Ecosystems are the new black

Ecosystems are the new black

We all know about ecosystems. Most of us, or the women at least, also know about the little black dress that was introduced by Coco Chanel in the late 1920s and that has been reinvented every decade ever since. Connecting these two is not as far-fetched as you might first think. Chanel’s ‘Petite robe noir’ is the icon of Chanel’s disruptive clothing philosophy, which totally revolutionized women’s fashion and clothing industries. What the little black dress did for women’s clothing, the digital ecosystem will do for all of us: it will provide new business models and assist our daily lives.

The emerging of digital ecosystems is changing the world by blurring traditional business models and pushing businesses from their business-as-usual mode into new and uncharted roads.  You just need to look at sectors such as computing, telecommuni­cation and media. In the pressure of the evolving market, these once separate industries adapted the new co-operational philosophy, developed technical interoperability, and composed the ecosystem that we enjoy today when we watch the TV news on a smartphone, for example.

“Modern industries are highly complex networks and each component is depen­dent on other components. Collectively they behave like a natural ecosystem of interdependent species. Their success and survi­val is highly dependent on how effectively they play their role within their supply chain, their industry and their wider economy – in other words, the B2B ecosystem,” says Pete Loughlin, Managing Director, Purchasing Insight.

LIVING IN THE REAL-TIME ECONOMY

The world is changing faster than ever before, whether we like it or not. Digital business ecosystems form the operational and evolving model that allows businesses to adapt to the digital age and the global business environment.

The long-term trends that are transforming the business landscape have been deployed by digital technology infrastructures and the global public policy trend to remove trade restrictions. SEPA, the Single Euro Payments Area, is a concrete result of both, and a huge payments ecosystem itself, too.

Thanks to the recent developments, the one prerequisite of trade, the infrastructure for monetary transactions, is functioning and the invoicing and the management of receivables are now highly digital and automated.  Companies who use these opportunities benefit in full from the fruits of automation, such as efficiency, security, control and visibility of all transactions in the order-to-cash process.  These companies don’t confine themselves to sitting in the audience – they are, actually, living in the real-time economy already.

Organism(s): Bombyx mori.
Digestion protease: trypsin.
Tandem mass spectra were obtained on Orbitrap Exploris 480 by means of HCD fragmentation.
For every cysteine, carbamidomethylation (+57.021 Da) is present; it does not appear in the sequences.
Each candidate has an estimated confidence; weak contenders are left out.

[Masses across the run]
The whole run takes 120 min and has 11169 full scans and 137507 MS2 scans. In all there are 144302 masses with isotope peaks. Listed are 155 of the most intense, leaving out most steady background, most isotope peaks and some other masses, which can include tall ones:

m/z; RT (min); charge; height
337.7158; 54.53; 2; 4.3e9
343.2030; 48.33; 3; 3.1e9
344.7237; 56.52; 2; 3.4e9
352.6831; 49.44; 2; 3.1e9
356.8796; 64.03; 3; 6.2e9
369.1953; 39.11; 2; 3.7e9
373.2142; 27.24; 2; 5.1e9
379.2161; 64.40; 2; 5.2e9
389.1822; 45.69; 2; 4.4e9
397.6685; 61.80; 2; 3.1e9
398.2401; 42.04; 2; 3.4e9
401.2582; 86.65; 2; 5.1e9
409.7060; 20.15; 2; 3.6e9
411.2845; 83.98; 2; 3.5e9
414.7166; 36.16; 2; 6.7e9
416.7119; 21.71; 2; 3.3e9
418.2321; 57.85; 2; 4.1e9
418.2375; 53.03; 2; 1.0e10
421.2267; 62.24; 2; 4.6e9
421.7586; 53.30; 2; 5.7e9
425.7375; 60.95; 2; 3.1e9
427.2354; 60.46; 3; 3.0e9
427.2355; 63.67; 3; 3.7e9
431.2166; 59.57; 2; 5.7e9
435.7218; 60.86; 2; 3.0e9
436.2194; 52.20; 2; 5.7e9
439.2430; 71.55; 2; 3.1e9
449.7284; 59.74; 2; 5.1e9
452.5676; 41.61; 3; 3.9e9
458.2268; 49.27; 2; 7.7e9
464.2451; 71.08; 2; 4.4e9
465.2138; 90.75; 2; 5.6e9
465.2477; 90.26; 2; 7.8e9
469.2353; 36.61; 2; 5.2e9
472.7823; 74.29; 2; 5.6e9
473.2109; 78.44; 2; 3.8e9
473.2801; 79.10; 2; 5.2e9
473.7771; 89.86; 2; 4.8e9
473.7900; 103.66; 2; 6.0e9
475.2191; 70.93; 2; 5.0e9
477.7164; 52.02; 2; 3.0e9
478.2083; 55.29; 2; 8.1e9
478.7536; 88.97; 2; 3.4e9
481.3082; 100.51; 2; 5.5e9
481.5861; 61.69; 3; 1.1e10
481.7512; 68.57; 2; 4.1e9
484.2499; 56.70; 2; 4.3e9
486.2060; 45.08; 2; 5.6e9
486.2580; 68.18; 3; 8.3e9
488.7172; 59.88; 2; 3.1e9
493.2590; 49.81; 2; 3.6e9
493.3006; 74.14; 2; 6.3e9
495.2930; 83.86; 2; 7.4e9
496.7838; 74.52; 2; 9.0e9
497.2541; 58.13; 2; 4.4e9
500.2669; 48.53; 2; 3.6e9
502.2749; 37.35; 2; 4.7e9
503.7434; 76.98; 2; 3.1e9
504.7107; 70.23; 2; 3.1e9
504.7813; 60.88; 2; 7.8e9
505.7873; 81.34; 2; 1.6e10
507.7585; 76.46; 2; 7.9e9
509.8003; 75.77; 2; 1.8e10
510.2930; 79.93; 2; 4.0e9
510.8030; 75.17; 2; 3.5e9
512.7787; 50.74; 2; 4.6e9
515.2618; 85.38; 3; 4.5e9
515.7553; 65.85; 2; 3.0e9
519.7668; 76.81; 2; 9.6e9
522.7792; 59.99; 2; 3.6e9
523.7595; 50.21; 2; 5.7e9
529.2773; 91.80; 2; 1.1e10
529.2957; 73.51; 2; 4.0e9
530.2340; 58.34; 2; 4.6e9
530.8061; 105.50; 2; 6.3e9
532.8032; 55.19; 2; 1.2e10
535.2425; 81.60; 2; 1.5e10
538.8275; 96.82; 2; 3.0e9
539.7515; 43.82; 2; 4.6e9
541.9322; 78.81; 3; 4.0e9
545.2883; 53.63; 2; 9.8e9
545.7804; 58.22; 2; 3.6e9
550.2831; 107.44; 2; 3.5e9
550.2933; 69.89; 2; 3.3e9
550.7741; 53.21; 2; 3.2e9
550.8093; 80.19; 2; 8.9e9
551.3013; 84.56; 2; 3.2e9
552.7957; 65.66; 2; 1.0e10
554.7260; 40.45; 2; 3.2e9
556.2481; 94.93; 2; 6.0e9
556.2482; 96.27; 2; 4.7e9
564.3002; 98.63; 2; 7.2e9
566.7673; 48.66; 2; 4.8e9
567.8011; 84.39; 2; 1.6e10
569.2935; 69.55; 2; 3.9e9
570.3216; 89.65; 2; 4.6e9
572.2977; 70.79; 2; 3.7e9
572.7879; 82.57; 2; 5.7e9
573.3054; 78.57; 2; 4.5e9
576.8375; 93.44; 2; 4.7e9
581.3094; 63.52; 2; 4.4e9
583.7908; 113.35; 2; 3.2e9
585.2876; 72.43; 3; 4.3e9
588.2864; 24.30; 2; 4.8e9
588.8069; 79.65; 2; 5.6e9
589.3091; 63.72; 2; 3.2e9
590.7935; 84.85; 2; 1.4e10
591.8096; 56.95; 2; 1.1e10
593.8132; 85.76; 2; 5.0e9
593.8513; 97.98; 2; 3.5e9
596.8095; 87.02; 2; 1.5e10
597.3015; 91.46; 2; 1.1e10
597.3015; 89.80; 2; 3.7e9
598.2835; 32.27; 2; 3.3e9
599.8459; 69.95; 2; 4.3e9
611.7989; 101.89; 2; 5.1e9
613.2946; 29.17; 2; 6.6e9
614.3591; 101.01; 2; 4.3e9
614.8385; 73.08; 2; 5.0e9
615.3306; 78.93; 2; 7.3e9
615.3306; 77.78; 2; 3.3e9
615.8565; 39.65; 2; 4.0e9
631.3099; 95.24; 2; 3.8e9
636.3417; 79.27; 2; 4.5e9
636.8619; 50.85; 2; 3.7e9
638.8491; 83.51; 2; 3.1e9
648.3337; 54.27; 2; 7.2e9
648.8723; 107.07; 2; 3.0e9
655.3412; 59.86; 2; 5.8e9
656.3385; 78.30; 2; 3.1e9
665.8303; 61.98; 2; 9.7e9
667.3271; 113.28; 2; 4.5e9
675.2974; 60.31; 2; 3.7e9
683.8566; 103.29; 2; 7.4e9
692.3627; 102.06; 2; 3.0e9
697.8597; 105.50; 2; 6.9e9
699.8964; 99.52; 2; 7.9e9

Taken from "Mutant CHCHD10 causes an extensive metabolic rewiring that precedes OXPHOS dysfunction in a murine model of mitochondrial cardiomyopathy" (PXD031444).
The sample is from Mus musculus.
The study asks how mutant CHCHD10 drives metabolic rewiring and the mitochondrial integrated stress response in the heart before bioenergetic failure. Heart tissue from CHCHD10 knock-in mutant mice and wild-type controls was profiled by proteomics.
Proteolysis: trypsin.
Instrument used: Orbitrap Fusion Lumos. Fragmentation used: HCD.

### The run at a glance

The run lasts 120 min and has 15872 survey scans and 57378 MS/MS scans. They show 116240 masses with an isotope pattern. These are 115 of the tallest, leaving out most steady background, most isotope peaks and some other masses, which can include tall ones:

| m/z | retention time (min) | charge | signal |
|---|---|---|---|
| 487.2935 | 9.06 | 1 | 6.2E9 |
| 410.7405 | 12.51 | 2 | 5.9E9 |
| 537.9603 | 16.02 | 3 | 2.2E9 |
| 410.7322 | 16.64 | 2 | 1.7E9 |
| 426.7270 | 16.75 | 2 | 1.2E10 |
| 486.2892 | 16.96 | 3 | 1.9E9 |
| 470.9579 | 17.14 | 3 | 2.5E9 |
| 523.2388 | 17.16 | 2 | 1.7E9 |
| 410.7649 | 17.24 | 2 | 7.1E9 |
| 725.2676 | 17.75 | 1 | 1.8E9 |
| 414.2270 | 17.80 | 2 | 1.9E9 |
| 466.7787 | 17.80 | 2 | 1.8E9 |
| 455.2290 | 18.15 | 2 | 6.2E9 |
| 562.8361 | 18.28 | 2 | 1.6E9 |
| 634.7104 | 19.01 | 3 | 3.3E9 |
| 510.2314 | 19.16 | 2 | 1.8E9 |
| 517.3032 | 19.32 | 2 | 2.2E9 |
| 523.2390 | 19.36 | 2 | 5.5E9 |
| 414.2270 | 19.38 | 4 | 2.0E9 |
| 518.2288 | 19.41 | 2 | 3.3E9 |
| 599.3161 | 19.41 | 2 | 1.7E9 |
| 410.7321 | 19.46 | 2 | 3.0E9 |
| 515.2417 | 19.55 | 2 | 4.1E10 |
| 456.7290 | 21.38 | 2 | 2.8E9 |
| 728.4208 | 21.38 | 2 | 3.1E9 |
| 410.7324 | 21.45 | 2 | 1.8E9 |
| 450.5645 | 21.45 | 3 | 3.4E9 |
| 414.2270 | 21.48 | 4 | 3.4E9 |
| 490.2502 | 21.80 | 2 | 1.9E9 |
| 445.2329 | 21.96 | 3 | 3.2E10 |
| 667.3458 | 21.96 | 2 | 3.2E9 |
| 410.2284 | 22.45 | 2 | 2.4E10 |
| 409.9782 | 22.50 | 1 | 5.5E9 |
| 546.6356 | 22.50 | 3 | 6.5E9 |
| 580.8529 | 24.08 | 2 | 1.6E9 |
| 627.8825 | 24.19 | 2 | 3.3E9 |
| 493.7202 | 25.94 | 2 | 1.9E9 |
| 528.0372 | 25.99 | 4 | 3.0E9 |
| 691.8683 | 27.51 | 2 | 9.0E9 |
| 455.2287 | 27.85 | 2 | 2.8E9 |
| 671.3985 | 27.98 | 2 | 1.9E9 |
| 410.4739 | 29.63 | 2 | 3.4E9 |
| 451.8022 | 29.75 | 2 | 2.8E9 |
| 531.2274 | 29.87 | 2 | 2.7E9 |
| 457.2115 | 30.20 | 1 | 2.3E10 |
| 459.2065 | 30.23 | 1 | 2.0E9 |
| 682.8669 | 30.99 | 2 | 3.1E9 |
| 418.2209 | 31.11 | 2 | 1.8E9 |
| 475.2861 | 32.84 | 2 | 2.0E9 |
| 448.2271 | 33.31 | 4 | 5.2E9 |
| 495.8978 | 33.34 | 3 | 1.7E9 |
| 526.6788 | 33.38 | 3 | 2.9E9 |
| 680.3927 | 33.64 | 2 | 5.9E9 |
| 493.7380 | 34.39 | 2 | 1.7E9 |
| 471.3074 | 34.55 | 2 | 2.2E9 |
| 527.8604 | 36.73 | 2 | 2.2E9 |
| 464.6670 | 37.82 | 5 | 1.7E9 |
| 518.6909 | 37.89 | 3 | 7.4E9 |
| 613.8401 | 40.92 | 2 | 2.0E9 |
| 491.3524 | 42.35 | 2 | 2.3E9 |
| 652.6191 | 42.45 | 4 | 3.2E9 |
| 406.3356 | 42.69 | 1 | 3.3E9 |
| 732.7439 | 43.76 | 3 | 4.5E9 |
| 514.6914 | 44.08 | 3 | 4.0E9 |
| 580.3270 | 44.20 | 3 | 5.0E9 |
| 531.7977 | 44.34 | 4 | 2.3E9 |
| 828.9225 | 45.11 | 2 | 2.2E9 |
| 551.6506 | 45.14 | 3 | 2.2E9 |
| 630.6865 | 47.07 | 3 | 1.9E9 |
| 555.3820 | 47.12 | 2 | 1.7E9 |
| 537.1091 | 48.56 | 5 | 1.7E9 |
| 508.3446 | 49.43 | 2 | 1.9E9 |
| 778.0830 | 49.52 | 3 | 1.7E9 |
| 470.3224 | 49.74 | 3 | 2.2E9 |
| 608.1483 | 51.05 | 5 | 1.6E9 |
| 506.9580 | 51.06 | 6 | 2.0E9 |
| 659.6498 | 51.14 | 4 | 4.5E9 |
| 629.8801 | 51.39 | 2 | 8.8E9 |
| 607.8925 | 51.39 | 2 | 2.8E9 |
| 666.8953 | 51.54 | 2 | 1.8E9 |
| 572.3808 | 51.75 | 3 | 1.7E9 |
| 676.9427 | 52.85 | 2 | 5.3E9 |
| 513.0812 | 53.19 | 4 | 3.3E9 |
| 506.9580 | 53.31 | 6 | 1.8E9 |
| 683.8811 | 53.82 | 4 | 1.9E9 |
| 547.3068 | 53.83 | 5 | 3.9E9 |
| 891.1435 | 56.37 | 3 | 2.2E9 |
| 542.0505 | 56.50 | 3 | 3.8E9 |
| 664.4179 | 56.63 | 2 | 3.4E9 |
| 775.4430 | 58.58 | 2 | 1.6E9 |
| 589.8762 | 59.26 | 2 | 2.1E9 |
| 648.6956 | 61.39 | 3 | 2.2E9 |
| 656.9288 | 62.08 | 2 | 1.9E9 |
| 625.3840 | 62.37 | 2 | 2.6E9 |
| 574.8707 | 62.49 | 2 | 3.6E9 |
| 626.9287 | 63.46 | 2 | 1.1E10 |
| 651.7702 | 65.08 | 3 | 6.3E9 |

But when it comes to supplier-vendor relationships, we see a different landscape.

STICKY VS. SMOOTH

Procurement and purchasing professionals have made good progress in their domain and enhanced operational performance when they developed the supply chains and networks. Yet, even if the procurement is well organized and the supply chains work well, a company seldom has a sufficient financial control over purchasing to enable it to forecast its impact on cash flow and liquidity.

“There are two main reasons for sticky B2B purchasing and payments processes,” says Petri Karjalainen, Senior Vice President, OpusCapita.

“Firstly, the silo effect. The various functions have separate issues and objectives instead of having a shared interest in ensuring a smooth process and achieving the best poss­ible numbers on the bottom line.”

“Secondly, in procurement, many phases of the process are manual. And where systems exist, they deal with one separate part of the supply chain, such as workflow or ordering. There is no solution to carry the process end-to-end, system-to-system, from procurement to the finance function and its processes.”